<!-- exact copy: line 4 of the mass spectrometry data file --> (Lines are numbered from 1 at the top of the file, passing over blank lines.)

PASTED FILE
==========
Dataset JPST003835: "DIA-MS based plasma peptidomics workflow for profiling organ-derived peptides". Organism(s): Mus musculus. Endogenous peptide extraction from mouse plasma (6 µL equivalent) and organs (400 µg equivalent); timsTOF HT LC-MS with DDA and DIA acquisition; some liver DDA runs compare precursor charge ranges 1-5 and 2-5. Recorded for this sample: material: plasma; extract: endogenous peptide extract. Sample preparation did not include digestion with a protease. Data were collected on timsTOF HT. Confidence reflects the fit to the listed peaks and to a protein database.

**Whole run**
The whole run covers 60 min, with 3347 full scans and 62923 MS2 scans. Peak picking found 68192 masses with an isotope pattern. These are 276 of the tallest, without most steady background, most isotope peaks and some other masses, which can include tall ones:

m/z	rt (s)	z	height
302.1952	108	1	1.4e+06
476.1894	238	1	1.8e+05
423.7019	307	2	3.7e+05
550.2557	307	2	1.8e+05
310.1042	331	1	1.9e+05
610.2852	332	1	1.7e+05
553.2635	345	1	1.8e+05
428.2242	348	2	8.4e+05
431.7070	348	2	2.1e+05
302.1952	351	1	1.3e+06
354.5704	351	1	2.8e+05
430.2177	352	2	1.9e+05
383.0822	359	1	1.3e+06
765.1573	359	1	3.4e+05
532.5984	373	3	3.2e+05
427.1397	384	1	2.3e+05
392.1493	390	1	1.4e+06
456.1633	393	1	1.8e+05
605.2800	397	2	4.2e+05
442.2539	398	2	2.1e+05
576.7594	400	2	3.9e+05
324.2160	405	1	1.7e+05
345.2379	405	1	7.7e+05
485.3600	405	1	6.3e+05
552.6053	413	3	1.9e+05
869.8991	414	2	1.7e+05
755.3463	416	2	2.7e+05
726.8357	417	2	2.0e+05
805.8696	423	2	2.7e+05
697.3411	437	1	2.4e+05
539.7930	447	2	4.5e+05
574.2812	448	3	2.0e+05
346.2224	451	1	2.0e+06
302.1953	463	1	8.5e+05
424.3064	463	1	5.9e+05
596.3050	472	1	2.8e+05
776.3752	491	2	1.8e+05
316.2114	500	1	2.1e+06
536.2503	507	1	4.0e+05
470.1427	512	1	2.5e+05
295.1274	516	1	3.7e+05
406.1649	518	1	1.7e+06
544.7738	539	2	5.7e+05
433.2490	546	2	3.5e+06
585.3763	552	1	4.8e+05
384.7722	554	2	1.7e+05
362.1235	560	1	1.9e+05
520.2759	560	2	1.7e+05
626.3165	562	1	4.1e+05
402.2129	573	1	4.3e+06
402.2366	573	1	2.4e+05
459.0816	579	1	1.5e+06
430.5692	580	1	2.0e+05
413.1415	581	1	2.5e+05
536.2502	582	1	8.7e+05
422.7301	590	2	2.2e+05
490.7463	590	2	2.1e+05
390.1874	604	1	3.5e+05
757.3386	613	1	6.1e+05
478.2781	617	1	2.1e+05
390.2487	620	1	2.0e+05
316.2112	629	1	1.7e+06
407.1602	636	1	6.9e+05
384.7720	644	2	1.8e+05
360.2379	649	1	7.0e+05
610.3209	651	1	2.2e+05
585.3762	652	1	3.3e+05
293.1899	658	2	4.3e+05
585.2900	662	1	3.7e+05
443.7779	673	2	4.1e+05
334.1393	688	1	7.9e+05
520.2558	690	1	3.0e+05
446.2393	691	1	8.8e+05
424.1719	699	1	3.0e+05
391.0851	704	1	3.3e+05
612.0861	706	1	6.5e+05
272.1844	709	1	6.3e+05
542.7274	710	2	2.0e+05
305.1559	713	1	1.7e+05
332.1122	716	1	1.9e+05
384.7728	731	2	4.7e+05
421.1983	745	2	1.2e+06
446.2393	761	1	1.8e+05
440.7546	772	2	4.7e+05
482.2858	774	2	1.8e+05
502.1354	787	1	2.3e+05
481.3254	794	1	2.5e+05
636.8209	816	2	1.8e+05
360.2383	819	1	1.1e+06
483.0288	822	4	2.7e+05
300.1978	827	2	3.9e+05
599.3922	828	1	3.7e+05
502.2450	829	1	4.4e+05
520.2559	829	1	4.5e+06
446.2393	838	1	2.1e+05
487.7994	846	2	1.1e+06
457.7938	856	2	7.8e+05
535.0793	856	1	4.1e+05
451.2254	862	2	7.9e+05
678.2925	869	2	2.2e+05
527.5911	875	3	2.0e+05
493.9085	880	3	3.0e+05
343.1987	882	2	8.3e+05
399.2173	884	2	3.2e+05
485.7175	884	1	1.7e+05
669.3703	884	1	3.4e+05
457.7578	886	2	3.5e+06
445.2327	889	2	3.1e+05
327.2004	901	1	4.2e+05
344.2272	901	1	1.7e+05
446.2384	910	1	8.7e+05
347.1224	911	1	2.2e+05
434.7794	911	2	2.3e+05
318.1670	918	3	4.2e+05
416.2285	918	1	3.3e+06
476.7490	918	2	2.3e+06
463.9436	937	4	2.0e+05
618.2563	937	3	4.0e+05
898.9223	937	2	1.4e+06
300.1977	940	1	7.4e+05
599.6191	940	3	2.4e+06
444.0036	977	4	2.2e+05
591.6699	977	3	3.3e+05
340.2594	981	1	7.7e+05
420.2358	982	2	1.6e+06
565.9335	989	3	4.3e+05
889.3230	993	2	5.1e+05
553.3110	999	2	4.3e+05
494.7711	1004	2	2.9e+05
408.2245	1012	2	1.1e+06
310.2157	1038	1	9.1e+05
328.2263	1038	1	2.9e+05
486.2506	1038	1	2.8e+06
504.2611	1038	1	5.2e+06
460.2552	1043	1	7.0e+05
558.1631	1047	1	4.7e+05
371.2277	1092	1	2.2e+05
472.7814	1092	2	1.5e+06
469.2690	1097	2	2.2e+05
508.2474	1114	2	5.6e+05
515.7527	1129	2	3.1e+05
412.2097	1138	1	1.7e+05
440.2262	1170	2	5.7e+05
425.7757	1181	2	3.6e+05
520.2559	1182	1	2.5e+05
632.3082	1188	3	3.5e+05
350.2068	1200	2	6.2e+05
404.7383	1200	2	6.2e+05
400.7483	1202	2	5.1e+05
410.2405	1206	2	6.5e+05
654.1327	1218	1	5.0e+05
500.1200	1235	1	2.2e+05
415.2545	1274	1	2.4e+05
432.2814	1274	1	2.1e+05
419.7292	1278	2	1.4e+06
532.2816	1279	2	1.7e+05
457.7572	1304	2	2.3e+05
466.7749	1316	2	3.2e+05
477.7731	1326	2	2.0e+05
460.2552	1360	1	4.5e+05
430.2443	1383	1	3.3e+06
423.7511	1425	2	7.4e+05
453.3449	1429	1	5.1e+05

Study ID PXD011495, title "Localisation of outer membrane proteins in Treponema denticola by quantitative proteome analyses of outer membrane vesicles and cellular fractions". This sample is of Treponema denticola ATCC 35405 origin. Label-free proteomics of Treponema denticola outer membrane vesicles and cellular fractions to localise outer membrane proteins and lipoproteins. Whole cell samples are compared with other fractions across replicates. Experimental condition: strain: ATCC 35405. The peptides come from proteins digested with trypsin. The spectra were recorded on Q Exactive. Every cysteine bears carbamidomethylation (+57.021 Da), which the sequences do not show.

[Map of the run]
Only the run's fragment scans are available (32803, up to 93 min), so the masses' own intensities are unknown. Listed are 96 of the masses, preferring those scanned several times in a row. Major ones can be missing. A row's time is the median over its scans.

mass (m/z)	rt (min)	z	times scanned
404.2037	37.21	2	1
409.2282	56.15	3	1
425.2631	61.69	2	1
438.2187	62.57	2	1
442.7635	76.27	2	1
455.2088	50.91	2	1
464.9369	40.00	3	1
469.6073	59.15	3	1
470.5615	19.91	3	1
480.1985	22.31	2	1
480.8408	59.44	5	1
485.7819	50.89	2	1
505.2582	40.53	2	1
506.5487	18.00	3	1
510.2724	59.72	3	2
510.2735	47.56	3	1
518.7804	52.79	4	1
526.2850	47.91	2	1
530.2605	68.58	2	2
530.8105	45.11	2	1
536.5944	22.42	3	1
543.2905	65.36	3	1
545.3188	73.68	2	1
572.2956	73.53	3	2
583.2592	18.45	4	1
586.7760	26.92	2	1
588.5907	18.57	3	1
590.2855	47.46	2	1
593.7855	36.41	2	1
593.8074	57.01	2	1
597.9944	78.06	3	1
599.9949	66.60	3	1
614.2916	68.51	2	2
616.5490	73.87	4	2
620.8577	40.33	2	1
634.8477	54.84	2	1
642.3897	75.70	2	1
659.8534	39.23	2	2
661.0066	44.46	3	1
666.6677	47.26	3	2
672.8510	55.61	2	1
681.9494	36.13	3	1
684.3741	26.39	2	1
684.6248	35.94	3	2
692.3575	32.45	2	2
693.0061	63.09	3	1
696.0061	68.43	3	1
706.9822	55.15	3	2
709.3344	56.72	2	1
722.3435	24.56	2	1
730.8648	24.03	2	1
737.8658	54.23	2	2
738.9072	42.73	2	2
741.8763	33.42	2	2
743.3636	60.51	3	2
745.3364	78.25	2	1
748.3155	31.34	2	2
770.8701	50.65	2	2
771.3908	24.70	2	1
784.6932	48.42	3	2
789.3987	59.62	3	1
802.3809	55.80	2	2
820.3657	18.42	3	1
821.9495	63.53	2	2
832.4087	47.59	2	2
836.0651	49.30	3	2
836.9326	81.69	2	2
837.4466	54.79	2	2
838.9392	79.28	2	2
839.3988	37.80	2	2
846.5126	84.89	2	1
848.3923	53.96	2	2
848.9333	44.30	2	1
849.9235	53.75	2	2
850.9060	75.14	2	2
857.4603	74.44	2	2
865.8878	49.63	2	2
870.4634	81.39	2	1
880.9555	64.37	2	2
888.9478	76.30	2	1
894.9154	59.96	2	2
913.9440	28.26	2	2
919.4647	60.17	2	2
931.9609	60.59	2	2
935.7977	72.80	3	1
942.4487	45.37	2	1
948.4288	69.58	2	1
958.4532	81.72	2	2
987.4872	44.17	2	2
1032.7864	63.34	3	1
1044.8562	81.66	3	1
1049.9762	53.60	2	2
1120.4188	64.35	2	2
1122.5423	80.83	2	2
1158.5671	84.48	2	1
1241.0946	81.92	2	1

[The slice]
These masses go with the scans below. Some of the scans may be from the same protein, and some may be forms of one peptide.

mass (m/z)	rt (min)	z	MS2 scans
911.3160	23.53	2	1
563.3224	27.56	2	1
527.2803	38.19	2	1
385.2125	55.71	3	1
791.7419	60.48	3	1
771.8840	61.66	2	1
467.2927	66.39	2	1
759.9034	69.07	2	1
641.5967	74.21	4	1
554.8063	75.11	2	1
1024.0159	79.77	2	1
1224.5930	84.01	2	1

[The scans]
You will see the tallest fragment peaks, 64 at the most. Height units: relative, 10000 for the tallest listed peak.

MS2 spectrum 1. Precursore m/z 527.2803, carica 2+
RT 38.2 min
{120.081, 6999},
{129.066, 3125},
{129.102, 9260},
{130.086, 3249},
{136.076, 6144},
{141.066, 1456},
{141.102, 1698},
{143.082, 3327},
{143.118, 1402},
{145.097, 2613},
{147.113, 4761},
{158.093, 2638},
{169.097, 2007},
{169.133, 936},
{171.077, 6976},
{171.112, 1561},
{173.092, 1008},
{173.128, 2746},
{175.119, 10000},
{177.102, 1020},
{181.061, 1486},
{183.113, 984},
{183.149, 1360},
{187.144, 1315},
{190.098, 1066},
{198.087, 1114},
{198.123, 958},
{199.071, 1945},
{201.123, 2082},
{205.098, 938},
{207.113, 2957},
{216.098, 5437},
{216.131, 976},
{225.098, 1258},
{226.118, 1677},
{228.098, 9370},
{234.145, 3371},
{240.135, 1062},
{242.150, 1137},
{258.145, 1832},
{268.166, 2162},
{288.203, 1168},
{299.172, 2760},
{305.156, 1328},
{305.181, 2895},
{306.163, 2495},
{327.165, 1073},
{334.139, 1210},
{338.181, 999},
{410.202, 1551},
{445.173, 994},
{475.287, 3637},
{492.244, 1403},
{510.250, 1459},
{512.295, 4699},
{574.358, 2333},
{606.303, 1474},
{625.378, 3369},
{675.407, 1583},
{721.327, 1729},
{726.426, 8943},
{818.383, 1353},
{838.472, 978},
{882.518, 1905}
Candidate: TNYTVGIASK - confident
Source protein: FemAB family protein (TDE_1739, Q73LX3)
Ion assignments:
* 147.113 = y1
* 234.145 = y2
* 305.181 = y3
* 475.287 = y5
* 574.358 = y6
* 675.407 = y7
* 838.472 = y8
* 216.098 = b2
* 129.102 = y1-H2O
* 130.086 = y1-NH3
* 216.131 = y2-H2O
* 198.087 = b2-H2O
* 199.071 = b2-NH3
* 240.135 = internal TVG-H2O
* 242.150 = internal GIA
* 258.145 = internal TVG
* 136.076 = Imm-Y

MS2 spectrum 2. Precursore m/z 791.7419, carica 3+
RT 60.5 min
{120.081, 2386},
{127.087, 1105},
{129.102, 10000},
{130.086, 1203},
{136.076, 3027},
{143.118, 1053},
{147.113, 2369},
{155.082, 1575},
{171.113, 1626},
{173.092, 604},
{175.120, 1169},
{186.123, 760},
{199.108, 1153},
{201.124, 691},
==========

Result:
m/z	rt (s)	z	height